Friday, May 12, 2006


When did ESPN become the all-Bonds-all-the-time network? They are supposed to be an unbiased sports network. Not since Fox News became the "conservatives are us" network have I seen such shameful self serving promotion passed of as news. ESPN now see fit to cut into it's programming to show every Bonds at bat. I'm not sure if they've noticed but the majority of the country isn't particularly enamored of Bonds at the moment. It's as if they blinders on to what everyone in the country is thinking.

Before the steroid allegations there were sponsors lined up to be a part of the home run chase. MasterCard had an advertising campaign that was going to build around Bonds, but that all went away once the allegations in "Game of Shadows" came to light. Interrupting their own programming to show Bonds' at bats is not their worst offense. They also have a show under their entertainment branch entitled "Bonds on Bonds". The show consists of ESPN cameras following Bonds around as he goes about the business of baseball and also shows him with his family. This was an attempt by Bonds to try and change his image. He even went so far as to dress up as Paula Abdul in spring training to show just how much fun he has with his teammates.

He cries in front of the camera, he hugs his kids, he talks about how misunderstood he is and that the people just don't know the real him. There are a lot of athletes whose public persona is different from the actual person, but Bonds is not one of those people. What you see is what you get. He's arrogant, boorish, and unapologetically. I wonder what his family thinks about the allegations made by his ex-mistress? I'm not sure what his excuse was for that, but knowing him he probably decided that he didn't need to give his family one. He's Barry Bonds after all.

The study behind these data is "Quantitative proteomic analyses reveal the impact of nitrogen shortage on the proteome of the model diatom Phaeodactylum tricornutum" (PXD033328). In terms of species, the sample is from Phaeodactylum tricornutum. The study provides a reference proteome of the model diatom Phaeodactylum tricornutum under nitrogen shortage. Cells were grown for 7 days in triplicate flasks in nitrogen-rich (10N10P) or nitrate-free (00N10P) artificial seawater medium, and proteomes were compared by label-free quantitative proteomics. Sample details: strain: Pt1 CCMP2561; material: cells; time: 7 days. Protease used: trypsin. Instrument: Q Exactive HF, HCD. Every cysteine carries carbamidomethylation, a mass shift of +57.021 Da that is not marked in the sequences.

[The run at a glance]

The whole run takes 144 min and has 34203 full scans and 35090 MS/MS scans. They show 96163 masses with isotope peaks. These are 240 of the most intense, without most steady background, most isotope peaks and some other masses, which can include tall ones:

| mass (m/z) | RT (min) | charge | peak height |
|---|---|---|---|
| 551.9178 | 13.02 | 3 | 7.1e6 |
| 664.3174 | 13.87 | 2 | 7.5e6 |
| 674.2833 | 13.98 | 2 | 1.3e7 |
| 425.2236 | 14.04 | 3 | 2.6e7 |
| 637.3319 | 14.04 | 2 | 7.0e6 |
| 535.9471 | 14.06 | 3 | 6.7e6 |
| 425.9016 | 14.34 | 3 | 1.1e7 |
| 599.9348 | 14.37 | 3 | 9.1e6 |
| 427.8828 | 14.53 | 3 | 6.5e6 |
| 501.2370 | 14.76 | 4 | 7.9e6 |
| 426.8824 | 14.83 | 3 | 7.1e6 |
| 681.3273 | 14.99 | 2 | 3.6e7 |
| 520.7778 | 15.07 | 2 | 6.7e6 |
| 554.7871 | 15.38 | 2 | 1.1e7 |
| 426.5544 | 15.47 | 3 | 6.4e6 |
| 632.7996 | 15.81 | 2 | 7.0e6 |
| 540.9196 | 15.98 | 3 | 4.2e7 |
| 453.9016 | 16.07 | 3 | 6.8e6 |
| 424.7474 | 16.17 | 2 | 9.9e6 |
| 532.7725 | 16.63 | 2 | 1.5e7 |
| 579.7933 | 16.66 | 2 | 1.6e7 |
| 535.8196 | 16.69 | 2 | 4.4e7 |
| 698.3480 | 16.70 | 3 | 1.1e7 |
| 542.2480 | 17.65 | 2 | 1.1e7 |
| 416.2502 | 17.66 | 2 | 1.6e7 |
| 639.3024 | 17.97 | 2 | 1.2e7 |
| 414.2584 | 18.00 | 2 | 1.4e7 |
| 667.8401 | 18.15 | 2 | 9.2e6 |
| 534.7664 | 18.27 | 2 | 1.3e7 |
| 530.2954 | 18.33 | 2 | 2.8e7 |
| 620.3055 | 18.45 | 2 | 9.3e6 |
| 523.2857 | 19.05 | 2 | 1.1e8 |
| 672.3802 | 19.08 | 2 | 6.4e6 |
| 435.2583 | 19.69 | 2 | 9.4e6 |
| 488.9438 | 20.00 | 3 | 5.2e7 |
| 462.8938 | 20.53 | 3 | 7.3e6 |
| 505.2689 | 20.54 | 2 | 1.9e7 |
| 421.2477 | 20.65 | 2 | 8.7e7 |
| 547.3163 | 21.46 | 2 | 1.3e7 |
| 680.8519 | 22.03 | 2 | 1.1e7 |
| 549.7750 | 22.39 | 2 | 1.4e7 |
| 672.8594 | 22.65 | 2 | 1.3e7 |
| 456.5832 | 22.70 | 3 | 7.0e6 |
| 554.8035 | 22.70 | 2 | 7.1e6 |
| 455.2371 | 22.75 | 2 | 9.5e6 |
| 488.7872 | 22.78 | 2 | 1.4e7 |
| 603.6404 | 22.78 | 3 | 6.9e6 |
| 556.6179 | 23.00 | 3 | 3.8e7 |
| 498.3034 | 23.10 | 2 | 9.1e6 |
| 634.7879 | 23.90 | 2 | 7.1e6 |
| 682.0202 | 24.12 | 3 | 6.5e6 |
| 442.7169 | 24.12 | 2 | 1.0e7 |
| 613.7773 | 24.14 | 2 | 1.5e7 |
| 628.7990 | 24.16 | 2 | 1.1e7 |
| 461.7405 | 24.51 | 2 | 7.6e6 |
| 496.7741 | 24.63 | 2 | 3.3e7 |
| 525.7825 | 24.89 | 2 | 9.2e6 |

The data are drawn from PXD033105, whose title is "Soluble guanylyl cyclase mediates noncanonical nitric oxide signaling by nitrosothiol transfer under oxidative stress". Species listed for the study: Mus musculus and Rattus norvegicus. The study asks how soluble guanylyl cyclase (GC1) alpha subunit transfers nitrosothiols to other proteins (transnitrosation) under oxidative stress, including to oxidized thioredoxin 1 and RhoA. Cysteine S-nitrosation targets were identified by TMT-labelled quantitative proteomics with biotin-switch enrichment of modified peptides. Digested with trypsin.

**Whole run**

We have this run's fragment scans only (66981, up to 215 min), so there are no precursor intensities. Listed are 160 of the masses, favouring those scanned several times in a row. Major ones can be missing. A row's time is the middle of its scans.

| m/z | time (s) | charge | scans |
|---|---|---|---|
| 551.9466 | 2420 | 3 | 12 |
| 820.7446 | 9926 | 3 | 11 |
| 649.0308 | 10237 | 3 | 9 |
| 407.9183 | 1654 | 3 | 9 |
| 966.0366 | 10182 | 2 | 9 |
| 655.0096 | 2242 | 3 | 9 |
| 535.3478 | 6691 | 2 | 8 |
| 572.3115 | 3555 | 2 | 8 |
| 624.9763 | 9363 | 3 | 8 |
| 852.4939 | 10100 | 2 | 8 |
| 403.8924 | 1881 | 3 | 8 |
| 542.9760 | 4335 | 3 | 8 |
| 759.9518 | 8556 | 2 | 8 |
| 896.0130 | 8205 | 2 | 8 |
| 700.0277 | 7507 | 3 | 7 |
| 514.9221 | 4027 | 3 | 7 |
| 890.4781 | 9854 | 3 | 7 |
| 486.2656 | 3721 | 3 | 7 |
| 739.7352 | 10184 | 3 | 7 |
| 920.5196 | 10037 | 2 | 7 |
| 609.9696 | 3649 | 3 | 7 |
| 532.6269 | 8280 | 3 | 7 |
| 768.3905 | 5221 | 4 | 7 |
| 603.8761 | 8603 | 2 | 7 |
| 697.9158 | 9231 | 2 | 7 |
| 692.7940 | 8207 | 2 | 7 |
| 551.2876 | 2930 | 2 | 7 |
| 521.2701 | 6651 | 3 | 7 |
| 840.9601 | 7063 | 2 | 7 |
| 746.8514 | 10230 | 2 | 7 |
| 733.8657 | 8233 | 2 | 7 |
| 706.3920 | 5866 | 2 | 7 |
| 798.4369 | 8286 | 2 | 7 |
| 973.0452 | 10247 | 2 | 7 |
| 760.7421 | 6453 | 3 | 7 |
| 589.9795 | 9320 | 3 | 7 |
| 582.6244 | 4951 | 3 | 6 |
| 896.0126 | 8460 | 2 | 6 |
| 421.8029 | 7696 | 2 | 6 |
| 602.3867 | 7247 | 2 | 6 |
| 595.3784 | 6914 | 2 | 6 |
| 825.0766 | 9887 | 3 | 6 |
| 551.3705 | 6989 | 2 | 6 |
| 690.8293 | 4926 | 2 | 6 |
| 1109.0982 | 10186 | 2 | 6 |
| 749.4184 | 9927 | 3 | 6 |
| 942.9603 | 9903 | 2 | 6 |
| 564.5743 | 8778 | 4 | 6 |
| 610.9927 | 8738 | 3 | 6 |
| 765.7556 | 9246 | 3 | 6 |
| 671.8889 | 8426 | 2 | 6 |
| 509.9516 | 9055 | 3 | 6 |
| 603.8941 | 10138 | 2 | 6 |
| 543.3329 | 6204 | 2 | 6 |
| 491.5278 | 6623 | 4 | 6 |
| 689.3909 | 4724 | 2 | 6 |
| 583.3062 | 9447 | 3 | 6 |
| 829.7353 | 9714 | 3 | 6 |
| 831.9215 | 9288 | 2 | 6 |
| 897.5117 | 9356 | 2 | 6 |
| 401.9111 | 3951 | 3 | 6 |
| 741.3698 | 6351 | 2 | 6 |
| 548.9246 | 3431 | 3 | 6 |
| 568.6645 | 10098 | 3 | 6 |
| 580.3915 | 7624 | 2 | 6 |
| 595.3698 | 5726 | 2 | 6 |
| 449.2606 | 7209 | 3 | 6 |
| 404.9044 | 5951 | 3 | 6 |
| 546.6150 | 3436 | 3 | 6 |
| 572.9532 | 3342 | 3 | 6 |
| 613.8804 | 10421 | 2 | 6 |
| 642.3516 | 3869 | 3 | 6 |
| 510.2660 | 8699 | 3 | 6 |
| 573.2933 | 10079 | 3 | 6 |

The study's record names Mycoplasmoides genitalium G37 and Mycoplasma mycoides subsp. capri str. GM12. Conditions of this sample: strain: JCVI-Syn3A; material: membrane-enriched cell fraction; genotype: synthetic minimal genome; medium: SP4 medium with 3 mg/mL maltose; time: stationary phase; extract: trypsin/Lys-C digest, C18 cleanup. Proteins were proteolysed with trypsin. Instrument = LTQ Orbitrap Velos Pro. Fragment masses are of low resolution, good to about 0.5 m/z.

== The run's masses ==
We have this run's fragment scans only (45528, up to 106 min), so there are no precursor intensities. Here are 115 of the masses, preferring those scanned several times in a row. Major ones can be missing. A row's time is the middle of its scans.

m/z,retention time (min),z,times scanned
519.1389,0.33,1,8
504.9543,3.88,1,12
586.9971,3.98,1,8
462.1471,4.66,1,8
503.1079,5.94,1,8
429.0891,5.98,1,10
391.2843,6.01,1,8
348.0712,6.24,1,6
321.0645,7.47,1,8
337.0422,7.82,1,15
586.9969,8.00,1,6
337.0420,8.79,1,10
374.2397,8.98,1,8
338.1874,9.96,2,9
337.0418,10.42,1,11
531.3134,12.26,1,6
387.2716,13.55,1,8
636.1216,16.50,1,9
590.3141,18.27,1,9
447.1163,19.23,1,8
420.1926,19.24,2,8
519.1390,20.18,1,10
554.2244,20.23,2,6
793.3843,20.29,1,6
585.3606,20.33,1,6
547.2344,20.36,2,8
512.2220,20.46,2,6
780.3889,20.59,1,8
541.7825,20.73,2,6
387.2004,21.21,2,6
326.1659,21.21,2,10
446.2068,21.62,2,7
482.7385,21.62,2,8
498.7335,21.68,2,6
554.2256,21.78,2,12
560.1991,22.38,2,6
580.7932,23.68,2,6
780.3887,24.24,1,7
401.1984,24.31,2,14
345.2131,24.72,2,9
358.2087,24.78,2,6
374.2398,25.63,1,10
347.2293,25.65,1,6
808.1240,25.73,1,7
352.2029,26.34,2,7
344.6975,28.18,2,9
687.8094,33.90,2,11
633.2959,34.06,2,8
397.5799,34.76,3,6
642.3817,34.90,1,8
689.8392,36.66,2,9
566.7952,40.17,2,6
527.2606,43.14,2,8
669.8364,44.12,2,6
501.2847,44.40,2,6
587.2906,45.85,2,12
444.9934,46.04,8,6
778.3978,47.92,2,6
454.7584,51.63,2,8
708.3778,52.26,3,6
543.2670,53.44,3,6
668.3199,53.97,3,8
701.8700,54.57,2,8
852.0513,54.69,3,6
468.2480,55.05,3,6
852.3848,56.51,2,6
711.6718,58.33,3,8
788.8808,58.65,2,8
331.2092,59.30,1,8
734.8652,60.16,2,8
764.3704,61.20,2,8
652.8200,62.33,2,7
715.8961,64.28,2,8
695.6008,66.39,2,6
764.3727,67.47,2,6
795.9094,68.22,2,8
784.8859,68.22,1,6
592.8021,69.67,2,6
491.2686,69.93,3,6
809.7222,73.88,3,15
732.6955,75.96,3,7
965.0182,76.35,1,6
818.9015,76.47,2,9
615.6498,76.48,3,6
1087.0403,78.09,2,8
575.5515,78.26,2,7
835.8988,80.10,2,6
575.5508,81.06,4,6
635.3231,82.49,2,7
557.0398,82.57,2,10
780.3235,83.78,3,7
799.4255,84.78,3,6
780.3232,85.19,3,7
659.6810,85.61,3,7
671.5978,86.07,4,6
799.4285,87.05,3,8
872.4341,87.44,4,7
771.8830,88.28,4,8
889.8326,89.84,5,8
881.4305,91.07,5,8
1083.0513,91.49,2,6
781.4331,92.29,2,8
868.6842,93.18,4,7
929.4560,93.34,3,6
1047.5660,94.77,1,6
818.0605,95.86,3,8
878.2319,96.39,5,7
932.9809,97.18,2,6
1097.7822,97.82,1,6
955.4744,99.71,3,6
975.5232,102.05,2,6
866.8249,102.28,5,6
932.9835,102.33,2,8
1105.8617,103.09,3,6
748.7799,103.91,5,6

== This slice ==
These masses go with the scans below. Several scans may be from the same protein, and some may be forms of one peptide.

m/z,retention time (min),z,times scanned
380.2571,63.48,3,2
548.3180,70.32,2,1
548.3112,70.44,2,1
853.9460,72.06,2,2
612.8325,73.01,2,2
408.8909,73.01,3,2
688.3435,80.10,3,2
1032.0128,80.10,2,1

I don't know why ESPN decided to play along with this charade, but it makes them look terrible. I'm sure that the announcers who are forced to play along cannot be very happy about this. ESPN does have some Bonds apologists, Joe Morgan being primary among those, but I'm sure the majority of them feel the way the rest of America feels. Bonds is a slimy character who really should be left to his own devices. The best that we could do to Bonds is to ignore him. As much as he claims he hates the spotlight, I know that if reporters stopped asking questions and the fans stopped reacting to him, it would drive him insane. Perhaps his unnaturally large head would just explode.

Why is ESPN paying this much attention to someone that we know cheated. He wouldn't be there without the steroids. I don't want to hear arguments about the fact that he was the best hitter in baseball before the steroids. He was, but he would not have been able to maintain that through his late thirties and early forties. Pujols should sue because he finished second in the MVP race twice to Bonds. He should by all rights be a three time MVP by this point.

I wonder what ESPN will do next year when Bonds is chasing Aaron? Perhaps they will just officially turn the network over to him.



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